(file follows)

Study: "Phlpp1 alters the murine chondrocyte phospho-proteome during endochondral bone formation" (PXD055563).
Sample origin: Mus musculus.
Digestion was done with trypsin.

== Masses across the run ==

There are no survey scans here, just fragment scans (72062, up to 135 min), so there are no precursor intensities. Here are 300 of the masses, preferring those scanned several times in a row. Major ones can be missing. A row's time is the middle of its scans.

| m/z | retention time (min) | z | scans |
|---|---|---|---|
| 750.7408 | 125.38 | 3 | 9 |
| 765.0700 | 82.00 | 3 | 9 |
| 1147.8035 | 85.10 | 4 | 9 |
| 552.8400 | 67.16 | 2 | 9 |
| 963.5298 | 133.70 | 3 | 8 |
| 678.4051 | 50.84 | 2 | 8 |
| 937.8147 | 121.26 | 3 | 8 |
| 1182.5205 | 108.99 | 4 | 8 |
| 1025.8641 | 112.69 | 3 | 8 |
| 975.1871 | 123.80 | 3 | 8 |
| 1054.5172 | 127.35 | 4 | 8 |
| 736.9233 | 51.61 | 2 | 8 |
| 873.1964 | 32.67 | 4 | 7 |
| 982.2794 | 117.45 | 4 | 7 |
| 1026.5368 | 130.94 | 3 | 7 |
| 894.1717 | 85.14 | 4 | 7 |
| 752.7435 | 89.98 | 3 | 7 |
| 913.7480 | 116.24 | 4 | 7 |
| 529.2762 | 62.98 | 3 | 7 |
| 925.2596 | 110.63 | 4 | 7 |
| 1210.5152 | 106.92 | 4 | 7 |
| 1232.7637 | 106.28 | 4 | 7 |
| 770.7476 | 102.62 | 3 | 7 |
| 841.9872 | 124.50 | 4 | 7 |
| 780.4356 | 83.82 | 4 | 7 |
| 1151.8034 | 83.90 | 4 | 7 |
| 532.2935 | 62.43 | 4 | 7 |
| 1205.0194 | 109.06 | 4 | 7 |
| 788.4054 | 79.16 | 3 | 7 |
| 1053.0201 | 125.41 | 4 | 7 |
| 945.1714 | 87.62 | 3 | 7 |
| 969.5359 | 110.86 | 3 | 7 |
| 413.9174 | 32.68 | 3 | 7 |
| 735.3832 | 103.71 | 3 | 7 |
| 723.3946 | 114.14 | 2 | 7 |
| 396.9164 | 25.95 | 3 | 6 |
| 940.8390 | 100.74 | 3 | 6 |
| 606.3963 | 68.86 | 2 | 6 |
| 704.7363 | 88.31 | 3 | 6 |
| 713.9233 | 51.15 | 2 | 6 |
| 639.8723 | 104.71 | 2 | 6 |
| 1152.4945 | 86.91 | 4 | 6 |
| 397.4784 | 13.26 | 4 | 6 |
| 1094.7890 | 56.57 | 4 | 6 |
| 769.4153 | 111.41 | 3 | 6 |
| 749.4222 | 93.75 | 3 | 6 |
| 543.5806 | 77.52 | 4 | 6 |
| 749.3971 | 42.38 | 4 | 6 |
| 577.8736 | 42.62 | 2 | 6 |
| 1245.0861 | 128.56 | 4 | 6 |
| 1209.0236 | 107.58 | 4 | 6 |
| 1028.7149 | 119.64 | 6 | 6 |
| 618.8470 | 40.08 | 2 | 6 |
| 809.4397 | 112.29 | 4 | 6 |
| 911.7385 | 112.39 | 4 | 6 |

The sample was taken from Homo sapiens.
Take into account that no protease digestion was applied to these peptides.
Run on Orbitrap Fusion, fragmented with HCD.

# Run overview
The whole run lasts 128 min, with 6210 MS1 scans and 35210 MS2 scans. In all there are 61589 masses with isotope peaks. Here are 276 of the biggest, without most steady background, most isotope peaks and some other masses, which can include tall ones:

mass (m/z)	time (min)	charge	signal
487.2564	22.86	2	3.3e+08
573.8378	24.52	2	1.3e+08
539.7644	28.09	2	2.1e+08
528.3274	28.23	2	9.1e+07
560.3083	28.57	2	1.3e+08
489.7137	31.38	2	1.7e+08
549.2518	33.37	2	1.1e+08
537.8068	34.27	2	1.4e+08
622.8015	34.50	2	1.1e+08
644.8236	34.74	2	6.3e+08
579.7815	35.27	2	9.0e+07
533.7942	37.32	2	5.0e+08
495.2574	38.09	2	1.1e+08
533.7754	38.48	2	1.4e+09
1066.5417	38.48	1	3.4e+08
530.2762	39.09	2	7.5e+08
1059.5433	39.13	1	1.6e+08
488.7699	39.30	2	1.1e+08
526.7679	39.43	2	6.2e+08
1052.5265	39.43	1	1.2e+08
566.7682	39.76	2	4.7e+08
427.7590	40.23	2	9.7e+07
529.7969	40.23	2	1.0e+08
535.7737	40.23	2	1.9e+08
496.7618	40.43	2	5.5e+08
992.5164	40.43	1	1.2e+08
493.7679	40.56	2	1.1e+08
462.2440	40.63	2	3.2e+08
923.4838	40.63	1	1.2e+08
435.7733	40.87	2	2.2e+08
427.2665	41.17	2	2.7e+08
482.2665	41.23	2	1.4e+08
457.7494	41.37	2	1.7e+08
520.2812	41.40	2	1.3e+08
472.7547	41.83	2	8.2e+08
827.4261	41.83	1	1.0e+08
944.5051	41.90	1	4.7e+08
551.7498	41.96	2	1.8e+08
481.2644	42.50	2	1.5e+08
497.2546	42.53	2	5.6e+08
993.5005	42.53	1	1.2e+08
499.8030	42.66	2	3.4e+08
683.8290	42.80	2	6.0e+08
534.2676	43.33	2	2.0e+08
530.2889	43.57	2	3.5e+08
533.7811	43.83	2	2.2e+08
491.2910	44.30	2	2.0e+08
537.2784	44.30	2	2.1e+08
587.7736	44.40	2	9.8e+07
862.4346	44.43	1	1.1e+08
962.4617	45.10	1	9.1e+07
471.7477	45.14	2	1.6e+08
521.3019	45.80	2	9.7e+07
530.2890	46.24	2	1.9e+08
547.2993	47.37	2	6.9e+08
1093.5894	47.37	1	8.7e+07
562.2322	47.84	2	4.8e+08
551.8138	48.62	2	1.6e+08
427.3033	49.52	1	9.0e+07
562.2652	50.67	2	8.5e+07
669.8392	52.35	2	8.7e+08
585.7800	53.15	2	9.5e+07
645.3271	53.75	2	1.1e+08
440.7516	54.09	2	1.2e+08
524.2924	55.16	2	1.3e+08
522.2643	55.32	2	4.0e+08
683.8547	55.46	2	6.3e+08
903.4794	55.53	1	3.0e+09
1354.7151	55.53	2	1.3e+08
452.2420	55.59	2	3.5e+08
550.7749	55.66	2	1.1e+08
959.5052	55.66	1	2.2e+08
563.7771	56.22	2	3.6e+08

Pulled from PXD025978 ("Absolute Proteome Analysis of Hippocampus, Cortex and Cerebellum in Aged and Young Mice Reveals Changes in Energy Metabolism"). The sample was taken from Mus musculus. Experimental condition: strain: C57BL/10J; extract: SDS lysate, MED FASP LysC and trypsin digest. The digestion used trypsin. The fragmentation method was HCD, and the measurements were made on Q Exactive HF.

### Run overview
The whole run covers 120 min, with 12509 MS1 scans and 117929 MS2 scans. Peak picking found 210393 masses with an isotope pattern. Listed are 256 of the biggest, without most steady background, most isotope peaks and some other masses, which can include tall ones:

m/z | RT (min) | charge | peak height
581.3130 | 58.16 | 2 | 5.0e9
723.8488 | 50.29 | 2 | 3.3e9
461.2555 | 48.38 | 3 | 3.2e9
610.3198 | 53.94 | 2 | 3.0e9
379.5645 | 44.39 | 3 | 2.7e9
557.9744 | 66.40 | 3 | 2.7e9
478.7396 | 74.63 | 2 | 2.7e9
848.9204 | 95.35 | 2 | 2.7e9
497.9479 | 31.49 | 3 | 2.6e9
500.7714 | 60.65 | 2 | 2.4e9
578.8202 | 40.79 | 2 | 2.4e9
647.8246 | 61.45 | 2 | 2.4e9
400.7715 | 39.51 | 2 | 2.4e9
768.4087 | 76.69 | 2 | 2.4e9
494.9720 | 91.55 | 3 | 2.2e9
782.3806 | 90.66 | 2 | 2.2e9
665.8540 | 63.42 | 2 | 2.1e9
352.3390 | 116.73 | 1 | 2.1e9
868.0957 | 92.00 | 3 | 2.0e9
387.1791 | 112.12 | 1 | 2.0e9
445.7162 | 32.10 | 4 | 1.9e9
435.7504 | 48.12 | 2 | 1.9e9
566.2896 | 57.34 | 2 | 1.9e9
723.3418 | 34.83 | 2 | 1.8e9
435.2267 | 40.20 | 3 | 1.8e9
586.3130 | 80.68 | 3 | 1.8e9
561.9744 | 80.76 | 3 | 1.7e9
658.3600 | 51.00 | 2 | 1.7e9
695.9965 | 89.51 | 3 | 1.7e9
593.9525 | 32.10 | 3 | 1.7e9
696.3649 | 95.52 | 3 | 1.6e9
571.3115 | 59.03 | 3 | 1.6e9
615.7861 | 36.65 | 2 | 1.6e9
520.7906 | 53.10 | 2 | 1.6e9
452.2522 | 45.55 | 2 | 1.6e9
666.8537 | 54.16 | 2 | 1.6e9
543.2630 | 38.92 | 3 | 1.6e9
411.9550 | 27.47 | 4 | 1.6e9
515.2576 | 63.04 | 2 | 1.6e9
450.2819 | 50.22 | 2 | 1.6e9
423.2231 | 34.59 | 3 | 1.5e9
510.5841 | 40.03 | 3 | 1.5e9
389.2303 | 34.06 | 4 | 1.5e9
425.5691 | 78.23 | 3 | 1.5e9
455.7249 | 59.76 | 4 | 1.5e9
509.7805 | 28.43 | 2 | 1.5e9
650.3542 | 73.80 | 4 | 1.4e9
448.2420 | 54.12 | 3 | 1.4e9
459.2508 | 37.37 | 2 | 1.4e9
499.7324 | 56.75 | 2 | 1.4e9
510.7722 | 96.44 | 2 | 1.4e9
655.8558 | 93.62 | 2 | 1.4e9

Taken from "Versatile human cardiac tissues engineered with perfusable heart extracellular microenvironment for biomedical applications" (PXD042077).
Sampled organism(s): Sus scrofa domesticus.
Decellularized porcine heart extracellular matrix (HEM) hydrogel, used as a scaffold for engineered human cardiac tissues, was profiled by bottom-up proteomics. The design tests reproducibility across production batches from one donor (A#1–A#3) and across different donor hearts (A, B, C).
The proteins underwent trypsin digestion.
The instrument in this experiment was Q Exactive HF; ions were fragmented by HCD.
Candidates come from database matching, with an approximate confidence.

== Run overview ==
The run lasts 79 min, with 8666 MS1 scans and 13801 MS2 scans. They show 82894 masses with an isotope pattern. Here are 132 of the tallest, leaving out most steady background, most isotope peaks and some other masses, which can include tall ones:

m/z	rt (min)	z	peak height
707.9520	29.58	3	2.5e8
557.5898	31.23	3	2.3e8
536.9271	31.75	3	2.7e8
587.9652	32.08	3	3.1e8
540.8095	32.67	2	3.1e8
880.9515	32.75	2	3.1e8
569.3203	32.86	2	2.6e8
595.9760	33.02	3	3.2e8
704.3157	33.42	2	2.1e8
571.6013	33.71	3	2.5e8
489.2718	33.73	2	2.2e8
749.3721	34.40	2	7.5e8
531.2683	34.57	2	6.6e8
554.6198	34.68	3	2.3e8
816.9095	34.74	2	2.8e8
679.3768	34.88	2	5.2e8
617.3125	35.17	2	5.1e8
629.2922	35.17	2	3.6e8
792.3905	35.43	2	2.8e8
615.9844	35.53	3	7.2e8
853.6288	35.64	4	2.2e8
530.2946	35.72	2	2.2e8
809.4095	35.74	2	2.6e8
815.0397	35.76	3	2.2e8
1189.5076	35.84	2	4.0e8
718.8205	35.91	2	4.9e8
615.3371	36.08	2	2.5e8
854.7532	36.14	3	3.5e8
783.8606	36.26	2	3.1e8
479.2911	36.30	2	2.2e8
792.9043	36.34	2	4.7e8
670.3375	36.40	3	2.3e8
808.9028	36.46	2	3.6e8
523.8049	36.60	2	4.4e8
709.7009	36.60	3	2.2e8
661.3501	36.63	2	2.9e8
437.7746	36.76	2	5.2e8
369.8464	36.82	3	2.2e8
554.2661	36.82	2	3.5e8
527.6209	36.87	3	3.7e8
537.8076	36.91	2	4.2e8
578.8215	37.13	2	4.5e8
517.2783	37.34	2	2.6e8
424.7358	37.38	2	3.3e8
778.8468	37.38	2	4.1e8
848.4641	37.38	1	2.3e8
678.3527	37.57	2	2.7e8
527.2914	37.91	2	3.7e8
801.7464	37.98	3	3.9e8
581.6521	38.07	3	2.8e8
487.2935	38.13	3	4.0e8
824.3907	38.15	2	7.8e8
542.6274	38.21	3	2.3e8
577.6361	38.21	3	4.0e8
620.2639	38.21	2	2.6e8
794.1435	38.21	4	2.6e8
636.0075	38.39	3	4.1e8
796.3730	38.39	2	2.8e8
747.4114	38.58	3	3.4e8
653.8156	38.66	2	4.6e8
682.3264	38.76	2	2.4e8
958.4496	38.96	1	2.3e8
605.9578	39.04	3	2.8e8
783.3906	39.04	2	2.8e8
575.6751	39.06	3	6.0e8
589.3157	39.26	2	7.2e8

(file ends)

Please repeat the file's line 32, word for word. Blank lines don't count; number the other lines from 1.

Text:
| 780.4356 | 83.82 | 4 | 7 |